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We all have days when the grass looks greener somewhere else. On those days, wishful thinking can creep in: If only I had a different job. If only I lived closer to my hometown. If only I could find love.

While dreaming big and setting personal goals is important to keep us moving forward, getting caught up in what we don't have can distract us from the present, which not only requires our attention but almost always has beauties of its own. Here are four strategies for combating “if only-ism.”

01. Switch up your scenery

Any number of things can trigger a spell of wishful thinking, but one thing that certainly can exacerbate it is one’s environment. For instance, I’m much more likely to complain of living in the city just before trash collection day, when piles of smelly black bags line the sidewalk!

Research backs the common experience that external factors such as the weather and our surrounding natural habitat can affect our mood. That means that sometimes, the difference between an exciting day and a dull one rests on something as simple as the weather forecast unless we take control.

While recognizing environmental mood dampeners might not make the frustrated feelings instantly go away, it can help us see what could be fueling those feelings so that we can alleviate and overcome them.

If a rainy day is clouding your mind with daydreams of far, far away, try brightening your space with some fresh or faux flowers. If the long hours of staring at a screen is handing you a grumpy afternoon, make a cup of your favorite tea and curl up with a book before bed. Just as a small incident can dampen our mood, a small treat can lift it.

02. Make *specific* acts of gratitude

There’s no shortage of articles and online talks about the psychological, social, and spiritual benefits of gratitude. Still, practicing gratitude doesn’t always come easily.

When we start to long for what we don’t have, age-old wisdom recommends focusing on what we do have. I’ve found that the more specific that focus is, the better. Let’s say you’ve recently moved to a new city and are feeling lonely. If only my friends from back home were here. A general act of gratitude might be to think of the opportunity to meet new people. A more specific act of gratitude would be to recall a pleasant conversation you had the other day with a coworker, who is someone you think you could get along with very well.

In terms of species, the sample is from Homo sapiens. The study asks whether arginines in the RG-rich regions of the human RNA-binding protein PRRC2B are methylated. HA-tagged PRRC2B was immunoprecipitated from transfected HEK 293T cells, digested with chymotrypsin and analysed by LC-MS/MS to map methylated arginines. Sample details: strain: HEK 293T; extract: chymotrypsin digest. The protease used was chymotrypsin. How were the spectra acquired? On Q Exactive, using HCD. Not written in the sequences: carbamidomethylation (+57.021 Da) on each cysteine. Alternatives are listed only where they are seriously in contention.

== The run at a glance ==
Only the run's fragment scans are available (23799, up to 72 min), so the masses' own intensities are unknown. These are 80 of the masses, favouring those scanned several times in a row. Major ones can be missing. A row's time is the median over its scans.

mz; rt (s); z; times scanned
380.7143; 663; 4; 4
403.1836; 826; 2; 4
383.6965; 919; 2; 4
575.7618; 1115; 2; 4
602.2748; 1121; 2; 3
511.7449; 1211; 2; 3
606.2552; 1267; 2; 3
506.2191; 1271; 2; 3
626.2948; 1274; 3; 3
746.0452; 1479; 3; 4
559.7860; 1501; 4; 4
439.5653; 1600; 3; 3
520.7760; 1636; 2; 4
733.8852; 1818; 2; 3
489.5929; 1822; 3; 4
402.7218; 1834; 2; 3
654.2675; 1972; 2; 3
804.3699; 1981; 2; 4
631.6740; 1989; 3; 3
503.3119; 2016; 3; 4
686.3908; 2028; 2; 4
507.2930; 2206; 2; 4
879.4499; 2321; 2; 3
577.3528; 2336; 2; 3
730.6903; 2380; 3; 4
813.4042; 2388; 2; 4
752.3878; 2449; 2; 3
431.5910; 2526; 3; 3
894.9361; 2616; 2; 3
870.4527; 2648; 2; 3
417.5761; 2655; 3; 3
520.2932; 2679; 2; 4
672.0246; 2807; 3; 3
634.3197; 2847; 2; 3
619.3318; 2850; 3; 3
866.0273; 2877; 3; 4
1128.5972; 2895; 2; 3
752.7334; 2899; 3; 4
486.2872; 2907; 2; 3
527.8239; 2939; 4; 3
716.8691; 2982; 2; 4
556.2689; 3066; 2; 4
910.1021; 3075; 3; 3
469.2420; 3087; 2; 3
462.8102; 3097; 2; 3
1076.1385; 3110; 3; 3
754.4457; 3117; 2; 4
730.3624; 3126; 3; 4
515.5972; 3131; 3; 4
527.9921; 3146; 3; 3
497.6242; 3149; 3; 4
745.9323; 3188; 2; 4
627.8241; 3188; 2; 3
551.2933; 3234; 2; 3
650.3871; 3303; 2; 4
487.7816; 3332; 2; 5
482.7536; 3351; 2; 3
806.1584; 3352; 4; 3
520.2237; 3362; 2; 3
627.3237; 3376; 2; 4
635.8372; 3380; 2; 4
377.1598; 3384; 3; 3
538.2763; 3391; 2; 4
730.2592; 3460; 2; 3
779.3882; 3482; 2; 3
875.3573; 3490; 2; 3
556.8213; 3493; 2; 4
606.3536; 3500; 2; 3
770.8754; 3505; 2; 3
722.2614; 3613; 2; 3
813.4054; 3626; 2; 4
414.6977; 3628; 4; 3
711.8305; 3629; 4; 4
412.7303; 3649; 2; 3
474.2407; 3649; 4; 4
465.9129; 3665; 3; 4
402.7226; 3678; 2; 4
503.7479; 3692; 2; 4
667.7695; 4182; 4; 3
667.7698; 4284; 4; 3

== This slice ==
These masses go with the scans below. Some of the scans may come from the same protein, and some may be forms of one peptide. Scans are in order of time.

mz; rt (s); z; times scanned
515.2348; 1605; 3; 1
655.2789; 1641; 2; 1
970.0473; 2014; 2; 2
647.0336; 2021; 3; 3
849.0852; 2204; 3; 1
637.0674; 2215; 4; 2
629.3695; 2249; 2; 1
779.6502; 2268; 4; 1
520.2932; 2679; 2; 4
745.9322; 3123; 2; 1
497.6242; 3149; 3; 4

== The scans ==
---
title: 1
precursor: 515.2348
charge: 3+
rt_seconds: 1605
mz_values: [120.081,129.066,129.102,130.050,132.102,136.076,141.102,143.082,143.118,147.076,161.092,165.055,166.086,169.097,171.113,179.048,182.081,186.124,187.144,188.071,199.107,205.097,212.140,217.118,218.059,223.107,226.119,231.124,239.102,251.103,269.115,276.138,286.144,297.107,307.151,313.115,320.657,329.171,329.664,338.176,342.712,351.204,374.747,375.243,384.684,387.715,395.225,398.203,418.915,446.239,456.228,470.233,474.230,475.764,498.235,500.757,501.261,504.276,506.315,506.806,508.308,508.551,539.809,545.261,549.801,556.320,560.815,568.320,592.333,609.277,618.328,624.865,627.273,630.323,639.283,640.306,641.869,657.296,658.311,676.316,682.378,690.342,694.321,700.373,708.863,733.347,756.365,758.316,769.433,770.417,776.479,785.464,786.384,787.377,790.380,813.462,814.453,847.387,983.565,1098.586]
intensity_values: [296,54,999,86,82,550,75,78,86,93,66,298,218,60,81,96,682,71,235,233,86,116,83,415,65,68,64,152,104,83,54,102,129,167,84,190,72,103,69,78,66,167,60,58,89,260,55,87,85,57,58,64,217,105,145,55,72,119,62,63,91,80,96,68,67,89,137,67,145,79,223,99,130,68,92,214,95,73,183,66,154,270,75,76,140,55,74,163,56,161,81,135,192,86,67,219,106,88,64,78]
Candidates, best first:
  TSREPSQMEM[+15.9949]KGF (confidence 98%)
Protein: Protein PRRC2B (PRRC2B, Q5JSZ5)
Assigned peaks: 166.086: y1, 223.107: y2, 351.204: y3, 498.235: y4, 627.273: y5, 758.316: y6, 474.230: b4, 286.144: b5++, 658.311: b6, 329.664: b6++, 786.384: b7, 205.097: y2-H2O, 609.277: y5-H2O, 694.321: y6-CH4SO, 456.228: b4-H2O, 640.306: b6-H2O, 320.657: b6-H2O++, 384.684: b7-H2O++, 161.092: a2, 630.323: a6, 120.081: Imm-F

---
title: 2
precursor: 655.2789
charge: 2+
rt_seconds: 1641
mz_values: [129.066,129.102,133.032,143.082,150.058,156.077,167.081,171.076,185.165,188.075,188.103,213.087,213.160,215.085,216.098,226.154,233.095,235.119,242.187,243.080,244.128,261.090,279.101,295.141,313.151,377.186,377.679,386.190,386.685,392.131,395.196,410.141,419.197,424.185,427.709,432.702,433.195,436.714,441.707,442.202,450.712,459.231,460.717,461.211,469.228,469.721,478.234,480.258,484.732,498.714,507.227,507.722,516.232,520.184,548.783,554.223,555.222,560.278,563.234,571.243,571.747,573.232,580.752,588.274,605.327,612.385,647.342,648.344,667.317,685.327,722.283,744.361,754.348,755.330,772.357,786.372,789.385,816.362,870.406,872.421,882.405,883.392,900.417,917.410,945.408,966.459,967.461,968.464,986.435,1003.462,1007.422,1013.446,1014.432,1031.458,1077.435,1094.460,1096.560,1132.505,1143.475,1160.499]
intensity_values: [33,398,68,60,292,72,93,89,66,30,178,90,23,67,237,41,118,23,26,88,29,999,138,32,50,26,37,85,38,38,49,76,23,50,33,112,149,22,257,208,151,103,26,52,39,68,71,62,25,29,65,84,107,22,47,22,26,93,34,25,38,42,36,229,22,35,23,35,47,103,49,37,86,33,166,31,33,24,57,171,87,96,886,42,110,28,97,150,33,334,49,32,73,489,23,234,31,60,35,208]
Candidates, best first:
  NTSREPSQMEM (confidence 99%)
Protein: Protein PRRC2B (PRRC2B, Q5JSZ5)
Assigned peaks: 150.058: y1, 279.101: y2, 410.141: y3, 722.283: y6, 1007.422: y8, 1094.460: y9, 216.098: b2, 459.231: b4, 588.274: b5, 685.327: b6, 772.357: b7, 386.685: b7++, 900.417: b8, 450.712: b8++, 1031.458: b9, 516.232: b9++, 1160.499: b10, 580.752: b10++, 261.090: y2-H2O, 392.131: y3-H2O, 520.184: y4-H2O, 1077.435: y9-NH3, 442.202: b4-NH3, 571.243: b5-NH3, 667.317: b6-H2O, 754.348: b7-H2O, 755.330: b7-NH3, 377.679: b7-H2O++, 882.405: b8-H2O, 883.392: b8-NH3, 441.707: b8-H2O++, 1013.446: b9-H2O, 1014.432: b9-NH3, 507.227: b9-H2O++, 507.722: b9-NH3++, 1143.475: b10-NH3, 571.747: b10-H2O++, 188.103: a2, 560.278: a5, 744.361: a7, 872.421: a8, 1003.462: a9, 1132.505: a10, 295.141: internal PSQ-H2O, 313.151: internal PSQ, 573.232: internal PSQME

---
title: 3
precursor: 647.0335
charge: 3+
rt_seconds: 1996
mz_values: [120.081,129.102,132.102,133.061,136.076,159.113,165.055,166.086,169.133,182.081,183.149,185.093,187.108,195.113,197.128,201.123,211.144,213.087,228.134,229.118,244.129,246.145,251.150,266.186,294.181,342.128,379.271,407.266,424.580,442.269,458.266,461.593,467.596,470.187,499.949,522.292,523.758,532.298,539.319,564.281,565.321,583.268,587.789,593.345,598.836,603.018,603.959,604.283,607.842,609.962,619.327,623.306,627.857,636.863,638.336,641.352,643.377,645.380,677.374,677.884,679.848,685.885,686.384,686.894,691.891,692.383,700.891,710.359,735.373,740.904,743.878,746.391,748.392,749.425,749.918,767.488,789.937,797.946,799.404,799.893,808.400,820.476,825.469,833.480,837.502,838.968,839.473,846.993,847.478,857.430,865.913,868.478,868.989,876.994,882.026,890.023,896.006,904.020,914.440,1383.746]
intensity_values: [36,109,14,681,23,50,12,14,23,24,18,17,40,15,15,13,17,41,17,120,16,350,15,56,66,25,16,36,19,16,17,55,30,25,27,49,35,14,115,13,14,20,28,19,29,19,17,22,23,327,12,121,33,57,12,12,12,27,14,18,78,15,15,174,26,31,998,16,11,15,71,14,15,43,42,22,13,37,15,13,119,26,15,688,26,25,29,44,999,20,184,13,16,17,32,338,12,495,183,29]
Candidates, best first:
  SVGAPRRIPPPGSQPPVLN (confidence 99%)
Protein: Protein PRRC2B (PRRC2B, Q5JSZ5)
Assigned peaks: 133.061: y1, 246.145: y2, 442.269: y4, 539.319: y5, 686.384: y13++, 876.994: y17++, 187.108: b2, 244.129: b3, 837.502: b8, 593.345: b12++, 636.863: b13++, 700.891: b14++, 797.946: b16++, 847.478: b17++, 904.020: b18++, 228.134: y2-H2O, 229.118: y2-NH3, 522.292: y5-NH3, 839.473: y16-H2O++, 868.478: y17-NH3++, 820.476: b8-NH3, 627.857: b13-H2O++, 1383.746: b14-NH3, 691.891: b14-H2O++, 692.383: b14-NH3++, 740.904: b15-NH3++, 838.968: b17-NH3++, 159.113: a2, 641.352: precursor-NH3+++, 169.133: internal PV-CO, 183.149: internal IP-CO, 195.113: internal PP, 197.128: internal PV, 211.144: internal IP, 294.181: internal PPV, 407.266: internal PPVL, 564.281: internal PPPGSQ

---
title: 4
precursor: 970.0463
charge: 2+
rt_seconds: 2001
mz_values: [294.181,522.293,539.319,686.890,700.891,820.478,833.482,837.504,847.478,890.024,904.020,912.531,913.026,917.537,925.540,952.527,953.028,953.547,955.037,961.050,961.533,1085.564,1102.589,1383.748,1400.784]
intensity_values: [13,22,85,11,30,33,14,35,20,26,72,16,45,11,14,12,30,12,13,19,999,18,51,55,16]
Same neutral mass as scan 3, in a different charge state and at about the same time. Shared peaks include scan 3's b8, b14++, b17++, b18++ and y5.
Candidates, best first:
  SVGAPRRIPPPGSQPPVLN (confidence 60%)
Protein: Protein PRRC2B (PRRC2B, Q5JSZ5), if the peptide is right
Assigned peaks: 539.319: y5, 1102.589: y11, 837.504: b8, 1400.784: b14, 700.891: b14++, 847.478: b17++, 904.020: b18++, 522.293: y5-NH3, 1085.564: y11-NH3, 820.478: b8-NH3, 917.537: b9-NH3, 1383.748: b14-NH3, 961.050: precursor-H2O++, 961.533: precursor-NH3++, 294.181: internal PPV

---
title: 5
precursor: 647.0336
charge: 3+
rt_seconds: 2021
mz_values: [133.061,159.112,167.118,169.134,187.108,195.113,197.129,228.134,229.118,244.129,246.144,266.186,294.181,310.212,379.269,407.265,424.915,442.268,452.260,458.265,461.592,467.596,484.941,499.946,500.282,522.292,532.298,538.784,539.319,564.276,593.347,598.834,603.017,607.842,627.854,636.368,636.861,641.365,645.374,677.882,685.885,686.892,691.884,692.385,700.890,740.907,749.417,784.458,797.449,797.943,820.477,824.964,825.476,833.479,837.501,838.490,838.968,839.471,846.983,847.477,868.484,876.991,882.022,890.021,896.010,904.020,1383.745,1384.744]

As another example, let’s say the daydream de jour is If only I could move out of the city. A general response could be, “There are many benefits to living in the city, like not having a long commute.” A more specific response could be, “I loved being able to hop on the subway last Friday so that I could make it to my friend’s surprise party. It was a fast, cheap, and easy way to see her and celebrate!”

Recalling specific moments infuses our sense of gratitude with positive memories and emotions, which can act as a more concrete and powerful response to the strains of if only-ism.

03. Maintain a sense of humor

Most of our lives are made up of ordinary moments, with small ups and downs. Thankfully, for most of us, a big misfortune is not an everyday occurrence.

But as many of us have experienced, if only-ism can make a small mishap seem like a major catastrophe. You stumble into the table wedged next to your bed. (If only I had a bigger apartment!) The front hall you just tidied has a new set of mud tracks running through it. (If only I didn’t have to clean so much!) After a crazy day of work, you completely forgot to make dinner and order takeout instead. (If only I had more time to cook!)

No doubt, each of these situations can be genuinely frustrating. But after giving ourselves time to step back and cool down, chances are that we’ll be able to see that in the grand scheme of things, these incidents matter very little. From that point of view, it’s much easier to laugh at the little fiascos.

04. Identify your actual dreams—and chase them!

While if only-ism usually amounts to passing thoughts and daydreams, sometimes a sense of longing is pointing us toward what could be a necessary decision. If you find that an itch for change is persistent and real, then feel free to strategize about making that change happen.

For instance, let’s say your thoughts about leaving the city have shifted from the occasional, frustrated If only to a more steady and serious I think I should move out of the city. Why not look up a few suburbs and see if the rent and commute are feasible for you? Or say you’ve decided your longing for a different job is pointing you toward a necessary change. Try setting aside some time each week to research other positions.

Even if in the end, you find that the potential change isn’t worthwhile after all, by allowing yourself the chance to consider it, you can have more confidence in your present situation.

In the end, fighting if-only thinking isn’t about denying or burying genuine feelings but rather about turning negative, unproductive thoughts into moments of gratitude and growth. That could mean strategizing to fight off unrealistic daydreams or to turn a true dream into a reality. These simple practices are a good place to start to help put tomorrow into better perspective so that we can more fully appreciate where we are today.